Discuss general food topics here
Some companies like Emergency Essentials give discounts for group buys. While I have never done it personally some folks on here group together, wait for a 'sale' on a product they need ex: freeze dried chili, then they will go buy a bunch of it. They save by combining the group/bulk rate + the sale price, and i think on shipping too.
EE goes over their group buy policies on their website....
Depends on your definition of cheap.
Canning your own food isn't always "cheaper" you have to grow the food which requires water, fertilize and if seeds versus starts. But it is better for you. Getting good deals on other things to can will help. Farmer's markets (road side stands are really cheap) are good fresh options. You can dehydrate all fresh stuff (but then again you run the dehydrator all day). I can make jerky much cheaper than buying it.
You can use coupons every week when you go grocery shopping to collect food slowly (easier on a budget). I will say however, brand name canned food tends to have a later expiration date. Most of the food at the dollar store (or store generics) can be eaten but closer to expiration it loses more nutrients and may not taste as good. Personal opinion here.
Just your local, friendly geologist with a good nature.
I am a coupon clipper. I don't go to extremes like seen on TV however. I get Sunday's paper which has coupon inserts. I clip coupons for items I use and then check out the weekly sales paper. I have saved quite a bit of money using my coupons and have a good stockpile of dish detergents and liquid hand soaps that I paid around .25 each after my coupons.
Welcome aboard Bamainno.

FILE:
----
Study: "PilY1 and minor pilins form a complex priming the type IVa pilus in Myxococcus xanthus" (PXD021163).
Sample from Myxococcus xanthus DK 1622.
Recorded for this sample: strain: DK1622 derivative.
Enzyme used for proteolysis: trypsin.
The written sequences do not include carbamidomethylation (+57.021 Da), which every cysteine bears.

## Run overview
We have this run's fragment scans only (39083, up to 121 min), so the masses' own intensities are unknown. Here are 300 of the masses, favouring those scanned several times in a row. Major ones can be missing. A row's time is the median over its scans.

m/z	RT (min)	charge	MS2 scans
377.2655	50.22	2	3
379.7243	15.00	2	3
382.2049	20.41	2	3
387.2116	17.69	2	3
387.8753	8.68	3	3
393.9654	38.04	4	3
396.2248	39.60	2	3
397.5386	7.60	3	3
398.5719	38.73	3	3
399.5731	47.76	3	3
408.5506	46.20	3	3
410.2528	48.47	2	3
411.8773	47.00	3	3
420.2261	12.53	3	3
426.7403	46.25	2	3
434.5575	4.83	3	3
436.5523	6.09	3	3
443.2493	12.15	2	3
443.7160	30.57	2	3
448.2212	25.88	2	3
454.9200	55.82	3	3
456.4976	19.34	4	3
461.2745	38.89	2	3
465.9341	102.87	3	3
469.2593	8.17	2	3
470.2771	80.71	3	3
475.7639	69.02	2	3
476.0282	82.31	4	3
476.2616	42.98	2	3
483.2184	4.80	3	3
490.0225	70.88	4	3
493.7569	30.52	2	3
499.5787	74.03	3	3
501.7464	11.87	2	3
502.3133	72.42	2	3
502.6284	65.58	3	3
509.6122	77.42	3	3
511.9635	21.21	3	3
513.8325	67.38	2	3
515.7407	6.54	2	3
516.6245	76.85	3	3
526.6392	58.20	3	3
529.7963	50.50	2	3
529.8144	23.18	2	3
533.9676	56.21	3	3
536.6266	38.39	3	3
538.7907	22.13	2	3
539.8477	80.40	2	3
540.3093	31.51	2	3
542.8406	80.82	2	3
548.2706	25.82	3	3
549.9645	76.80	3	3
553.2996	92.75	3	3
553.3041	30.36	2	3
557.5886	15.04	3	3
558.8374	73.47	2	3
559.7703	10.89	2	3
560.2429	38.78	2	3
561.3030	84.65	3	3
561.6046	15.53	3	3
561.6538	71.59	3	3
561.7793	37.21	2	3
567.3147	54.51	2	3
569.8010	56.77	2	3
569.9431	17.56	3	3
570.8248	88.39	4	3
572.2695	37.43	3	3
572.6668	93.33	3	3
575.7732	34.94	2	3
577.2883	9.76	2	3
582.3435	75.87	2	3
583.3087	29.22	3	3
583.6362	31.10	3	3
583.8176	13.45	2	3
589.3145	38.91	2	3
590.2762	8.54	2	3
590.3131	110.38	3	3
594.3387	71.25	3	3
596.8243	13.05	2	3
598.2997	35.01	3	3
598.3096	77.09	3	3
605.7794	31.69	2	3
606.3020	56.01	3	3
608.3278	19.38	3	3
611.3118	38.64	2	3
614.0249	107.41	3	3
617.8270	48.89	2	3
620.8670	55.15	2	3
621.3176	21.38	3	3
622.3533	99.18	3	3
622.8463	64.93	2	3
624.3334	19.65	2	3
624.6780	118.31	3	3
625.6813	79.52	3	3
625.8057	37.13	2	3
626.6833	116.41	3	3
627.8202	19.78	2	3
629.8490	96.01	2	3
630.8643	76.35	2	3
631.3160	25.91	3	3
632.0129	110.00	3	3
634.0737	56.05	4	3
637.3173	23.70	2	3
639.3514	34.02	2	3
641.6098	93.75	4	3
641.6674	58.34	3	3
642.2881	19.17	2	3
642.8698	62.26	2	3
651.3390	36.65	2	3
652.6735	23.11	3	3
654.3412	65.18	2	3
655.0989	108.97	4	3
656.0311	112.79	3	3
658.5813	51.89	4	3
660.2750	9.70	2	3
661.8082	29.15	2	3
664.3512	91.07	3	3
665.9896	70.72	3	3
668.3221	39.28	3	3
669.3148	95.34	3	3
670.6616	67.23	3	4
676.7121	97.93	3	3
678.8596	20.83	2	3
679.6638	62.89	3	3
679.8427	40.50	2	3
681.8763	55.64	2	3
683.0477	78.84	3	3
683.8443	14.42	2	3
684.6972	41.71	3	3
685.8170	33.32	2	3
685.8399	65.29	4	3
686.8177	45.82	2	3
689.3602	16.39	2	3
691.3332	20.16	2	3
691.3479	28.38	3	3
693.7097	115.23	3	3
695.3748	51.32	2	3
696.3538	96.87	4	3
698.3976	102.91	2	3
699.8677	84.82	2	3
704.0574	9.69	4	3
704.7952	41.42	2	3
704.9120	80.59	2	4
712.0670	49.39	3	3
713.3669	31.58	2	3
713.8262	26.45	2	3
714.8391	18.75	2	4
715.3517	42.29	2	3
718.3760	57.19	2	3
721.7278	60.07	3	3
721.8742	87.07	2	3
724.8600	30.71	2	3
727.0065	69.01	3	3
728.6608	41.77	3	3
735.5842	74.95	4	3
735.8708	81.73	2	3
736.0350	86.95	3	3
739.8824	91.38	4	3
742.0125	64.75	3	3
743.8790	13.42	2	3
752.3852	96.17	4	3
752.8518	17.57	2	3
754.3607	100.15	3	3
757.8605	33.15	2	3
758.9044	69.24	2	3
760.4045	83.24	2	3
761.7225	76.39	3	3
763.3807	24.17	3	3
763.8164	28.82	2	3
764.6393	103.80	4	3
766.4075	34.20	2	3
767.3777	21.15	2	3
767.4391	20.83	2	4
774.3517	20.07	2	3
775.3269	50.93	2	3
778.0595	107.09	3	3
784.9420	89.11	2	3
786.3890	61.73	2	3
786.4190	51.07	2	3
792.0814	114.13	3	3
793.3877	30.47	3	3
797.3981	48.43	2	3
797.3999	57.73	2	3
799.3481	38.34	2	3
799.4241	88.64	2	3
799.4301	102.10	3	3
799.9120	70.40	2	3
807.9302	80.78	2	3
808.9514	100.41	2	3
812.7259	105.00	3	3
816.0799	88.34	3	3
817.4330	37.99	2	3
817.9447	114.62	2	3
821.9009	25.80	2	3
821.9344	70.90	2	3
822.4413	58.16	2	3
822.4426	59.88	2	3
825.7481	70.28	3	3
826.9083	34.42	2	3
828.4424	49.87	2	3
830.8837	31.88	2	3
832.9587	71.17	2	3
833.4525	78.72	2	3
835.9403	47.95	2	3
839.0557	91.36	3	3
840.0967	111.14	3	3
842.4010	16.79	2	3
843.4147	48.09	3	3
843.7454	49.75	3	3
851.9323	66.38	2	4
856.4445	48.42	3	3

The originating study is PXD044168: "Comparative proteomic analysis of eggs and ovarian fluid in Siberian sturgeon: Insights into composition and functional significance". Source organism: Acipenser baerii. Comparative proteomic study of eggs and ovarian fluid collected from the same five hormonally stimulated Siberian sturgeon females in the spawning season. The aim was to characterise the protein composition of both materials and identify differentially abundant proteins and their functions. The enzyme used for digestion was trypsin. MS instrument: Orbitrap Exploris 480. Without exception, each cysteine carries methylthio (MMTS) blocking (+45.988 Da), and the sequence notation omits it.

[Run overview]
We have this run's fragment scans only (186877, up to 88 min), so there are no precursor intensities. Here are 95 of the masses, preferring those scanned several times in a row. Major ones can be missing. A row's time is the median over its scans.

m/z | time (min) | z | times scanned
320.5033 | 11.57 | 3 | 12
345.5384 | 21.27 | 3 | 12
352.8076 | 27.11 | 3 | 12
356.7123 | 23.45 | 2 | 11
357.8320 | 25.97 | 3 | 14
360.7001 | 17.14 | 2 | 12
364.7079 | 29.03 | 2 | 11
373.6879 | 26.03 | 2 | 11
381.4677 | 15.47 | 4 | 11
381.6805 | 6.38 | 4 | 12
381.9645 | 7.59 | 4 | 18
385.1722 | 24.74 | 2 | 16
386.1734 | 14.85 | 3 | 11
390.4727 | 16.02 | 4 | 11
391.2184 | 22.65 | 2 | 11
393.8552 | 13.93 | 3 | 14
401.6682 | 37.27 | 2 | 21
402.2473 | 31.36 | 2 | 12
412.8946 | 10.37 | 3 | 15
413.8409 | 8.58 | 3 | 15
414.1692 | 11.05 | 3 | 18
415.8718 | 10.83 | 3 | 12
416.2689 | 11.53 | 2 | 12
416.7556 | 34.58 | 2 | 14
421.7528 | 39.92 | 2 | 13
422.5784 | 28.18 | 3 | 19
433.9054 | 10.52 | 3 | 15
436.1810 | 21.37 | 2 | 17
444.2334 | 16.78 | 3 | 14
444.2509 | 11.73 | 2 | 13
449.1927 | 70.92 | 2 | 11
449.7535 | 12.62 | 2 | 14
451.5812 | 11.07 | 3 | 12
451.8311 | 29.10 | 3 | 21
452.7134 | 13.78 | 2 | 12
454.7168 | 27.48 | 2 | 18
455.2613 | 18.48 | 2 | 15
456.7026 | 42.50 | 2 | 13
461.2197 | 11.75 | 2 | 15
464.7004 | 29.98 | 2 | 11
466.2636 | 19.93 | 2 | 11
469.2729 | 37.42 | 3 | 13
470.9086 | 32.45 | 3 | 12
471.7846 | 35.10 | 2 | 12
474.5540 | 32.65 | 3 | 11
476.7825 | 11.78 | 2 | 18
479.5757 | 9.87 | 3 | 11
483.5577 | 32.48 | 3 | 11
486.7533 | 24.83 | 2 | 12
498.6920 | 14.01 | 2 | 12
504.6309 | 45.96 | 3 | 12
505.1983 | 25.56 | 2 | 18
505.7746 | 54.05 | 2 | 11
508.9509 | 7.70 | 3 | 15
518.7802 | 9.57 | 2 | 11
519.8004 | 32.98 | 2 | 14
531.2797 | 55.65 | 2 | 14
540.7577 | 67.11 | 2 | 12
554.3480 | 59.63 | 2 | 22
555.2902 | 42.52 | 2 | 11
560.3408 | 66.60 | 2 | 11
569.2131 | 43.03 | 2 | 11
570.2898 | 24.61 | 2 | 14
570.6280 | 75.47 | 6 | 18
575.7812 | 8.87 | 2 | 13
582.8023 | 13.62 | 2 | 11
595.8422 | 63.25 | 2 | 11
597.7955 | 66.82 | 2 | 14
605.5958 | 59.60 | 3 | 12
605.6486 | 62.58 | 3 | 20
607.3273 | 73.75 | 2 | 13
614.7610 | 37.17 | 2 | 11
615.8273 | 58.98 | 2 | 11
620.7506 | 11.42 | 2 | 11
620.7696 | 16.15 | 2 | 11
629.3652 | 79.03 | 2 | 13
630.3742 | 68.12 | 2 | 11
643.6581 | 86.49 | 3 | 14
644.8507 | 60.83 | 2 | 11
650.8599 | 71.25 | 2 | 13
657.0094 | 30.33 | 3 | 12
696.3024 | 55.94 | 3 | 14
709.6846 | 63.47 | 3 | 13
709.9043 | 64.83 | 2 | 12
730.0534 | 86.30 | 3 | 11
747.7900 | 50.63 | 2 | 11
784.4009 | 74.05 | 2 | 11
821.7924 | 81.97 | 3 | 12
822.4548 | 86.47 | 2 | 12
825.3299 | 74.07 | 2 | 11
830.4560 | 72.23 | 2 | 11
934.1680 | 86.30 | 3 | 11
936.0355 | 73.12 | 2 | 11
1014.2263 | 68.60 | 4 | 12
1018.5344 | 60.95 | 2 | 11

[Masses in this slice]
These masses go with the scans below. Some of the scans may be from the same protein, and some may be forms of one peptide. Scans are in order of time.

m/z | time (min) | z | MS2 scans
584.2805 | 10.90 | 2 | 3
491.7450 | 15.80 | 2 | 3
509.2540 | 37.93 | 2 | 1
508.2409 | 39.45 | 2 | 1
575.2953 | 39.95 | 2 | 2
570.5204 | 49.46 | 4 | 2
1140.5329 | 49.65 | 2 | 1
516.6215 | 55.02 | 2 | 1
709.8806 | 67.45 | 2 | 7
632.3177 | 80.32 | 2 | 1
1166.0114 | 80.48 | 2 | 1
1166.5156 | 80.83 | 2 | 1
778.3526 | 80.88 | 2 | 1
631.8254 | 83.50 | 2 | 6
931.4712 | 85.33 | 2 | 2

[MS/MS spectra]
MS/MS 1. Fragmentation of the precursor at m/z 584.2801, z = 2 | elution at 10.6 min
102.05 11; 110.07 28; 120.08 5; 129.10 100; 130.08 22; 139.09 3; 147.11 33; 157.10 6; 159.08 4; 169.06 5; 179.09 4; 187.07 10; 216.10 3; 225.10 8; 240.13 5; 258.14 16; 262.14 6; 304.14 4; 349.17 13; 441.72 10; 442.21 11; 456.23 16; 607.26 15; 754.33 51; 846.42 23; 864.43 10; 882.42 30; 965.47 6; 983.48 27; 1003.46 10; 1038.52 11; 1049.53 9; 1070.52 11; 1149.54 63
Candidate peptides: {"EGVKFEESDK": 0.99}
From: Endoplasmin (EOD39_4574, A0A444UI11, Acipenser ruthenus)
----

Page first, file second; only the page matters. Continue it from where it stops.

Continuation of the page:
Regarding the groceries...GYO. Start up is pricey buying canning kit, grain grinder, meat grinder, seeds and tools. The long term payoff is well worth the investment. If your safe place/BOL/retreat is rural, you can be eating your own produce before you run out of stored goods...and have barter if you are prepping for Teotwawki (the end of the world as we know it).
Regarding bourbon...make your own. Equipment, recipes and fermenting techniques are available online. It aint hard . It takes more time than effort. What comes out of the still can be cut to 80 proof and aged in charcoal for bourbon , used straight for medicinal purposes or as fuel in a real pinch.
“It is not the strongest of the species that survives, nor the most intelligent that survives. It is the one that is the most adaptable to change that survives.” Charles Darwin
Iמנא ,מנא, תקל, ופרסי
check with feed stores for bulk grains. check witn canneries to see where they send their dented cans (one near my house sells dented veggie cans for $6 a case of 24.) factory outlet stores are sometimes good, sometimes not (my local sausage maker sells the bend places where the jerky sticks are hung over the rack to dry by the pound. Ditto spaghetti bends from a spaghetti maker)